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Data Architecture for Azure BI Programs

Data Architecture for Azure BI Programs
A Bit of Intro
If I recall correctly, I completed the first version of this data architecture diagram in 2012 when we used terms like "road map" and "blueprint"  Back  then, along with different terms, we were also using traditional SSIS, SSAS-MultiD and SSRS tools.  Now we live in the world of cloud everything, although we are still driving from SRC-to-DST (source to destination).  I'm up for whatever terminology you want to use, but can we agree that we are surely on a different highway?  For my classical BI Blueprint, click here, but to see an Azure road map for BI, please take a look below.

Disclaimer: I create a different diagram for every engagement, so think of this as a suggestion, not a mold.
Azure Data Architecture BI Talking Points:
  1. Start thinking "event", "file based ingestion", "streaming" and "near real time" replacing the former batch mode  thought process.
  2. Adopt an "I can, but I won't" methodology as you reach for optimal Azure solutions.  Identify the intended purpose for each Azure tool and stick with it.  There shouldn't be data transforms happening in every column, and stand alone semantic layers growing in every Power BI report.
  3. Simplistic repeatability is the key to successful CI/CD (continuous integration, continuous delivery).  Data enters ABS (Azure Blob Storage) in different ways, but all data moves through the remainder of the ingestion pipeline in a uniform process.  
  4. Consider hiring a former web developer.  More and more Azure offerings are coming with a GUI, but many will always require .NET, R, Python, Spark, PySpark, and JSON developer skills (just to name a few).  You will need these skills for columns #2 and #5 above.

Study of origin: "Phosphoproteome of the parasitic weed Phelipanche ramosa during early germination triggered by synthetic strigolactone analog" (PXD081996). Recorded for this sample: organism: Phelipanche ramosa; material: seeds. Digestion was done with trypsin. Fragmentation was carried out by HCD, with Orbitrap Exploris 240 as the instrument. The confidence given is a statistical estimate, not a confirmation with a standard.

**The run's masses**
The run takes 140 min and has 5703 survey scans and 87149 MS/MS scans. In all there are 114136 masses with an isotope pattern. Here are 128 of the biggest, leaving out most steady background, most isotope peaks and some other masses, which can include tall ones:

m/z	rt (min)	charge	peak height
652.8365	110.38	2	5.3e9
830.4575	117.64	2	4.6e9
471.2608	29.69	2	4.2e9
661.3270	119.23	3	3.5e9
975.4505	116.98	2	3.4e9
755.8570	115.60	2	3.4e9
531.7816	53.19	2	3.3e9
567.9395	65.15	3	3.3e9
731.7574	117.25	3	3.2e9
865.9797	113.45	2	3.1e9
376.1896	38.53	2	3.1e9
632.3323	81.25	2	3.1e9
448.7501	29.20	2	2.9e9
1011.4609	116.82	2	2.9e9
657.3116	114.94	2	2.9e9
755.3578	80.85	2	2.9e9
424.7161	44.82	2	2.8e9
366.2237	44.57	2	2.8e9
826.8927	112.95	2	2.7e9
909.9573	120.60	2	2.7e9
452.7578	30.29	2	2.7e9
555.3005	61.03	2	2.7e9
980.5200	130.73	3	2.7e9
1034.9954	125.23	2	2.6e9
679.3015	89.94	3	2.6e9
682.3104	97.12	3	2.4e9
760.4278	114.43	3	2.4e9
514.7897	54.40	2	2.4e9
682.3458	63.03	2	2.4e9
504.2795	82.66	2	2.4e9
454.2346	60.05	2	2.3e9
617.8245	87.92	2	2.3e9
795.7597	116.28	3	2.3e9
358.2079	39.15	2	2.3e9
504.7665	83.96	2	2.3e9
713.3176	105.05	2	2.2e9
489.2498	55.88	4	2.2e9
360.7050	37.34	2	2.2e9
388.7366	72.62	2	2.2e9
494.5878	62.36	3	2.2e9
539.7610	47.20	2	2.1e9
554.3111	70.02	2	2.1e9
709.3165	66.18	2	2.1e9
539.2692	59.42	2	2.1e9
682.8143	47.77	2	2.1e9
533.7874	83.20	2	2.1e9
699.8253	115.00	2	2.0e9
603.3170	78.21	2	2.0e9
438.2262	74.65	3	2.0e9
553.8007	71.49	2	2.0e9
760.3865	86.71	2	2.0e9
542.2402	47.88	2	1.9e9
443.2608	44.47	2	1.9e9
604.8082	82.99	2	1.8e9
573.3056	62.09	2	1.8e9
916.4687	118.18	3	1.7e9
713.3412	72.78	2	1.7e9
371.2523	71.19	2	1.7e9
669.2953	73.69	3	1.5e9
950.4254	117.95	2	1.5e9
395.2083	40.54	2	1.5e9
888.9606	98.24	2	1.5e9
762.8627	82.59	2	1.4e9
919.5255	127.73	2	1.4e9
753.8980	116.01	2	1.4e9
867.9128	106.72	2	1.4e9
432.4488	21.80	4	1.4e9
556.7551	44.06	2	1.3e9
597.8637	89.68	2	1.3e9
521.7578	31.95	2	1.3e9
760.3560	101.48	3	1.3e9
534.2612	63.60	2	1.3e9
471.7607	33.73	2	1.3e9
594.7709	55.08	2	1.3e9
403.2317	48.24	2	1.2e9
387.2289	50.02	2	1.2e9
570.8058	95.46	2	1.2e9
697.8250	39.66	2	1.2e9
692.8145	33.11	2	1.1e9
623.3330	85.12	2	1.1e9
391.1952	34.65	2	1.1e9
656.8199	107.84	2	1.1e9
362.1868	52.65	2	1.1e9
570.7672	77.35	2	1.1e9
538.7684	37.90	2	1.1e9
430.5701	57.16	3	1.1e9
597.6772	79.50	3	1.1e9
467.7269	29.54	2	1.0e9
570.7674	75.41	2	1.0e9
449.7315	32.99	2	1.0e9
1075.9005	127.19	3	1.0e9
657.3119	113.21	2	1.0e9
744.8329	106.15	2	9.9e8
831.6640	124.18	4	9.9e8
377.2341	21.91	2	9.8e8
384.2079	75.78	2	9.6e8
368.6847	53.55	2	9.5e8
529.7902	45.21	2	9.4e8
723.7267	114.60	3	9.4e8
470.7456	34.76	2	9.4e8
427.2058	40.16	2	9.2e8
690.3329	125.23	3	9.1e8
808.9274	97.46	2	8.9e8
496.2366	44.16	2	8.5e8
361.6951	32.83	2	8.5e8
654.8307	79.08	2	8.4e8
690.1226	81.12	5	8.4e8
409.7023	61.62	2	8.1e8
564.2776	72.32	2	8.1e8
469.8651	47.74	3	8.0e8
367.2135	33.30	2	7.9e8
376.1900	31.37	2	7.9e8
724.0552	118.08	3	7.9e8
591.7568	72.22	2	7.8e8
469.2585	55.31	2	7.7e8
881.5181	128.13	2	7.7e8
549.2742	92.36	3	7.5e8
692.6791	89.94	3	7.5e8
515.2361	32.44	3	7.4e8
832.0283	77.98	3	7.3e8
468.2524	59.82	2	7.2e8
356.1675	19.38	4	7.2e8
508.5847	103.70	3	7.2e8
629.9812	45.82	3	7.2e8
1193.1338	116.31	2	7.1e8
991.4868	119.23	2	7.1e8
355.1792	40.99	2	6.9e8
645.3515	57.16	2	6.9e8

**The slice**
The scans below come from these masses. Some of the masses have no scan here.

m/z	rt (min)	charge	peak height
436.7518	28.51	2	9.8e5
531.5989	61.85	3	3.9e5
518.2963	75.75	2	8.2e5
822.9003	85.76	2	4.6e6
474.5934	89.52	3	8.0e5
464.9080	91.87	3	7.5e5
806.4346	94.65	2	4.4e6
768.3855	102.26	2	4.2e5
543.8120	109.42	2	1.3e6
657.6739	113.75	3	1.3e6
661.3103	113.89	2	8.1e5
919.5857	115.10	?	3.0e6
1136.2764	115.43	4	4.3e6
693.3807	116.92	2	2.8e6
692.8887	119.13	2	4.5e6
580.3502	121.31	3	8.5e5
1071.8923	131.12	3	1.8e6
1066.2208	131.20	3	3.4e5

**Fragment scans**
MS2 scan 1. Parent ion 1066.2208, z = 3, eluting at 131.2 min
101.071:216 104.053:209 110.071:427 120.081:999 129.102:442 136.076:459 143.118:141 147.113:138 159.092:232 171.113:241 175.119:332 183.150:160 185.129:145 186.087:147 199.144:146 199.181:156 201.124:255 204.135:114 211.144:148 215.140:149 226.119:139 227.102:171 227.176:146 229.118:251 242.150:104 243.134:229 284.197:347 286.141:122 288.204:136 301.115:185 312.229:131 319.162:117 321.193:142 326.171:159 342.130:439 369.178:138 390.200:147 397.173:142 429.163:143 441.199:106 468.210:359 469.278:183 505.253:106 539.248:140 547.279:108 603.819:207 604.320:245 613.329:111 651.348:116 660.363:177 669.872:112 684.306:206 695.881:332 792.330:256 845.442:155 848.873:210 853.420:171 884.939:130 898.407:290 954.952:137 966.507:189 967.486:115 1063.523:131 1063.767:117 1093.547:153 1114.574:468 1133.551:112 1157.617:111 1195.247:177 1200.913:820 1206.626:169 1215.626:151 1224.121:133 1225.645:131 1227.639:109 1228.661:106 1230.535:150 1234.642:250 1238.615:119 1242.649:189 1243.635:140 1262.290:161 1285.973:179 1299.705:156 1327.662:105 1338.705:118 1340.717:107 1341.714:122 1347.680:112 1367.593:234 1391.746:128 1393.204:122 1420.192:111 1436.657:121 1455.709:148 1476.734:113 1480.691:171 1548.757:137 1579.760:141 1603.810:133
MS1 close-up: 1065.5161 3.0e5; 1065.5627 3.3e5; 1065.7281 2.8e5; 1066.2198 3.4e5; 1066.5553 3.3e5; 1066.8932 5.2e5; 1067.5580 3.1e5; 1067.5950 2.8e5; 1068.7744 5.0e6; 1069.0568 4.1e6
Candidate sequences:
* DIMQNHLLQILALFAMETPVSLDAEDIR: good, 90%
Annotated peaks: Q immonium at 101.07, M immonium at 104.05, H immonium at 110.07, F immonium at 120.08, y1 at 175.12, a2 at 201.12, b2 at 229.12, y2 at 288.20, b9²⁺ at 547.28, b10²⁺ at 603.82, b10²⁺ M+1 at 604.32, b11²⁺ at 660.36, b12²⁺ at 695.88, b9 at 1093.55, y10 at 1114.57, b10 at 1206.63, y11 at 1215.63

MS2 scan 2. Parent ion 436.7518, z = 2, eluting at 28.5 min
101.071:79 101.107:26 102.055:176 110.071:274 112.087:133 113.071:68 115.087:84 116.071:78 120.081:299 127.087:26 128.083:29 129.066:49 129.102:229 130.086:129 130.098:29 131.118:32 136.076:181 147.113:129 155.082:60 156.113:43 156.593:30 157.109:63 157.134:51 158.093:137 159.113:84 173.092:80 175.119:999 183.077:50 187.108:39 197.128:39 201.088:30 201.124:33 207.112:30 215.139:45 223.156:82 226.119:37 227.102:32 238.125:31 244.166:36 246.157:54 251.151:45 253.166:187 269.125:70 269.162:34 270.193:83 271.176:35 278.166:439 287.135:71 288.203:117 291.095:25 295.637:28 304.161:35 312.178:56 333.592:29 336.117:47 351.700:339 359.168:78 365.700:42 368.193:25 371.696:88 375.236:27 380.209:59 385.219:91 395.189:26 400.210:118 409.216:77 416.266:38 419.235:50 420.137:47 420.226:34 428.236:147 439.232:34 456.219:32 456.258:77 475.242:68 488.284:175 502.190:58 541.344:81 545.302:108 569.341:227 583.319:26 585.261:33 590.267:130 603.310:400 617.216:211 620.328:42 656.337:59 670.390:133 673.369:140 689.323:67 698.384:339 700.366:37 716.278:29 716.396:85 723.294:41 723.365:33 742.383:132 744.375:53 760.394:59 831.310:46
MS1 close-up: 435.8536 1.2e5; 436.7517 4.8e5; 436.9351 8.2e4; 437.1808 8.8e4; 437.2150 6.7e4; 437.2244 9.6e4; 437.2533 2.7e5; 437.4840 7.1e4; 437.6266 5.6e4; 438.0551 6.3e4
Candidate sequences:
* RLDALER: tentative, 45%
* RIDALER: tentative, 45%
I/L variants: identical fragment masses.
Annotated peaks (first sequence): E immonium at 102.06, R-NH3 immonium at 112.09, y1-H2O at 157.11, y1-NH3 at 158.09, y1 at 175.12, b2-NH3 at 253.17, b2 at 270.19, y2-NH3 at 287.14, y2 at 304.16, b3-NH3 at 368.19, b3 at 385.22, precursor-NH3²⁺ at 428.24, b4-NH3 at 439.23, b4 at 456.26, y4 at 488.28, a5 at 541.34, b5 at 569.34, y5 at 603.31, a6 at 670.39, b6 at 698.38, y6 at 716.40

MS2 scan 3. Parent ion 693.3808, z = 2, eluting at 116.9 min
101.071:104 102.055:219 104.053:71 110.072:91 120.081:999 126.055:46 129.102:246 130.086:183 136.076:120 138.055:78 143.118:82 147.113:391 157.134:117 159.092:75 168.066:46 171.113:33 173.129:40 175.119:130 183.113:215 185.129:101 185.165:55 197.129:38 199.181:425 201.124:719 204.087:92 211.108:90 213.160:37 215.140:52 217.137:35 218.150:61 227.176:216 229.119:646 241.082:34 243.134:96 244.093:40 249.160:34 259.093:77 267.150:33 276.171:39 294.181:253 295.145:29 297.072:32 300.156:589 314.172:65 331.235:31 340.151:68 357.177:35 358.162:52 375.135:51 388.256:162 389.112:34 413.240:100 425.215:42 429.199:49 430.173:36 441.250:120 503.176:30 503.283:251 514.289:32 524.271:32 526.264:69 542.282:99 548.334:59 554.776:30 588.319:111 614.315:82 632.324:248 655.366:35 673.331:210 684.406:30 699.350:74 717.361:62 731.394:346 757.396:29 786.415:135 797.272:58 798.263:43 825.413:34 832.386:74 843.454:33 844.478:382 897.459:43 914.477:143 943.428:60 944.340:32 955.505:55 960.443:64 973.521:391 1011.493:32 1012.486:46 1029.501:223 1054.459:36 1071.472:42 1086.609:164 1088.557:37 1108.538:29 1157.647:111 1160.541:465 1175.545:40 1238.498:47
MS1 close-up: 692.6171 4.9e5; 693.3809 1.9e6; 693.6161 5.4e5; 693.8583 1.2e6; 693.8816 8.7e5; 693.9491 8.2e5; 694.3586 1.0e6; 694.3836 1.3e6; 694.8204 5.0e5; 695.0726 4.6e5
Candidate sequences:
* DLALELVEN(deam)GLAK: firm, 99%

5. Be prepared to replace SSIS functionality with ADFv2, v3, v4 (eventually), and Sql Server User Stored Procedures.  I think of Azure Data Factory v2 as an "orchestrator" right now, but I hear the next version will include data transformation capabilities.
  6. Build current and future state data architectures.  This foresight helps to ensure a solid foundation as you build your BI house in increments.  It is generally a misstep to plan a Taj Madashboard, that needs information for every system in your company, as your first deliverable. 
  7. Model your data stores around reporting and security requirements, not what is easiest for data ingestion.
  8. Start small and scale up with all your Azure resources.   This is the premise of an Azure cost-effective solution.

BI Advice from the University of Hard Knocks:
  1. Every decision point should be what is best for reporting and analytics, not data transform and load.  Please see my BI Wheel for success.  The wheel spokes change with Azure, but the theory does not.
  2. Require uniformity and avoid one-off creative solutions.  Make your first exception on the last day of the 5th year after you have gone to production.
  3. Don't complicate your data architecture just because it's new, challenging and fun.  Always produce a finished product that can be handed off to an entry-level developer.  More than one person in the BI team should be able to service each part of the architecture.
  4. Don't design your data architecture around 10% of your user base i.e. the number of people who may hold a master's degree in statistics at your company.
  5. Design a BI solution without end-user input, and they will not come.  Attitude is 50% of the success of your BI solution.  Give strategic company users an investment in the project, and then they will adopt it.

Conclusion of the Matter:  I am not explaining every column in the data architecture because the columns in the above diagram are not applicable to everyone.  For example, almost everyone needs a semantic layer, but not everyone needs a logical data store for operational reporting.   Column #5 can be done in Spark as well as Data Bricks; instead of my telling you what the best solution is, let's talk about it.  For every column there is a good, better and best solution, and good heavens (!) not everyone needs a thirteen point data architecture!  All things in moderation, right?  

I am asking, if you have taken the time to read this, please start planning before you start building!  Opening Power BI and mashing up data from three different sources is generally not a scalable solution.  Get started with a data architecture diagram and build a better BI house!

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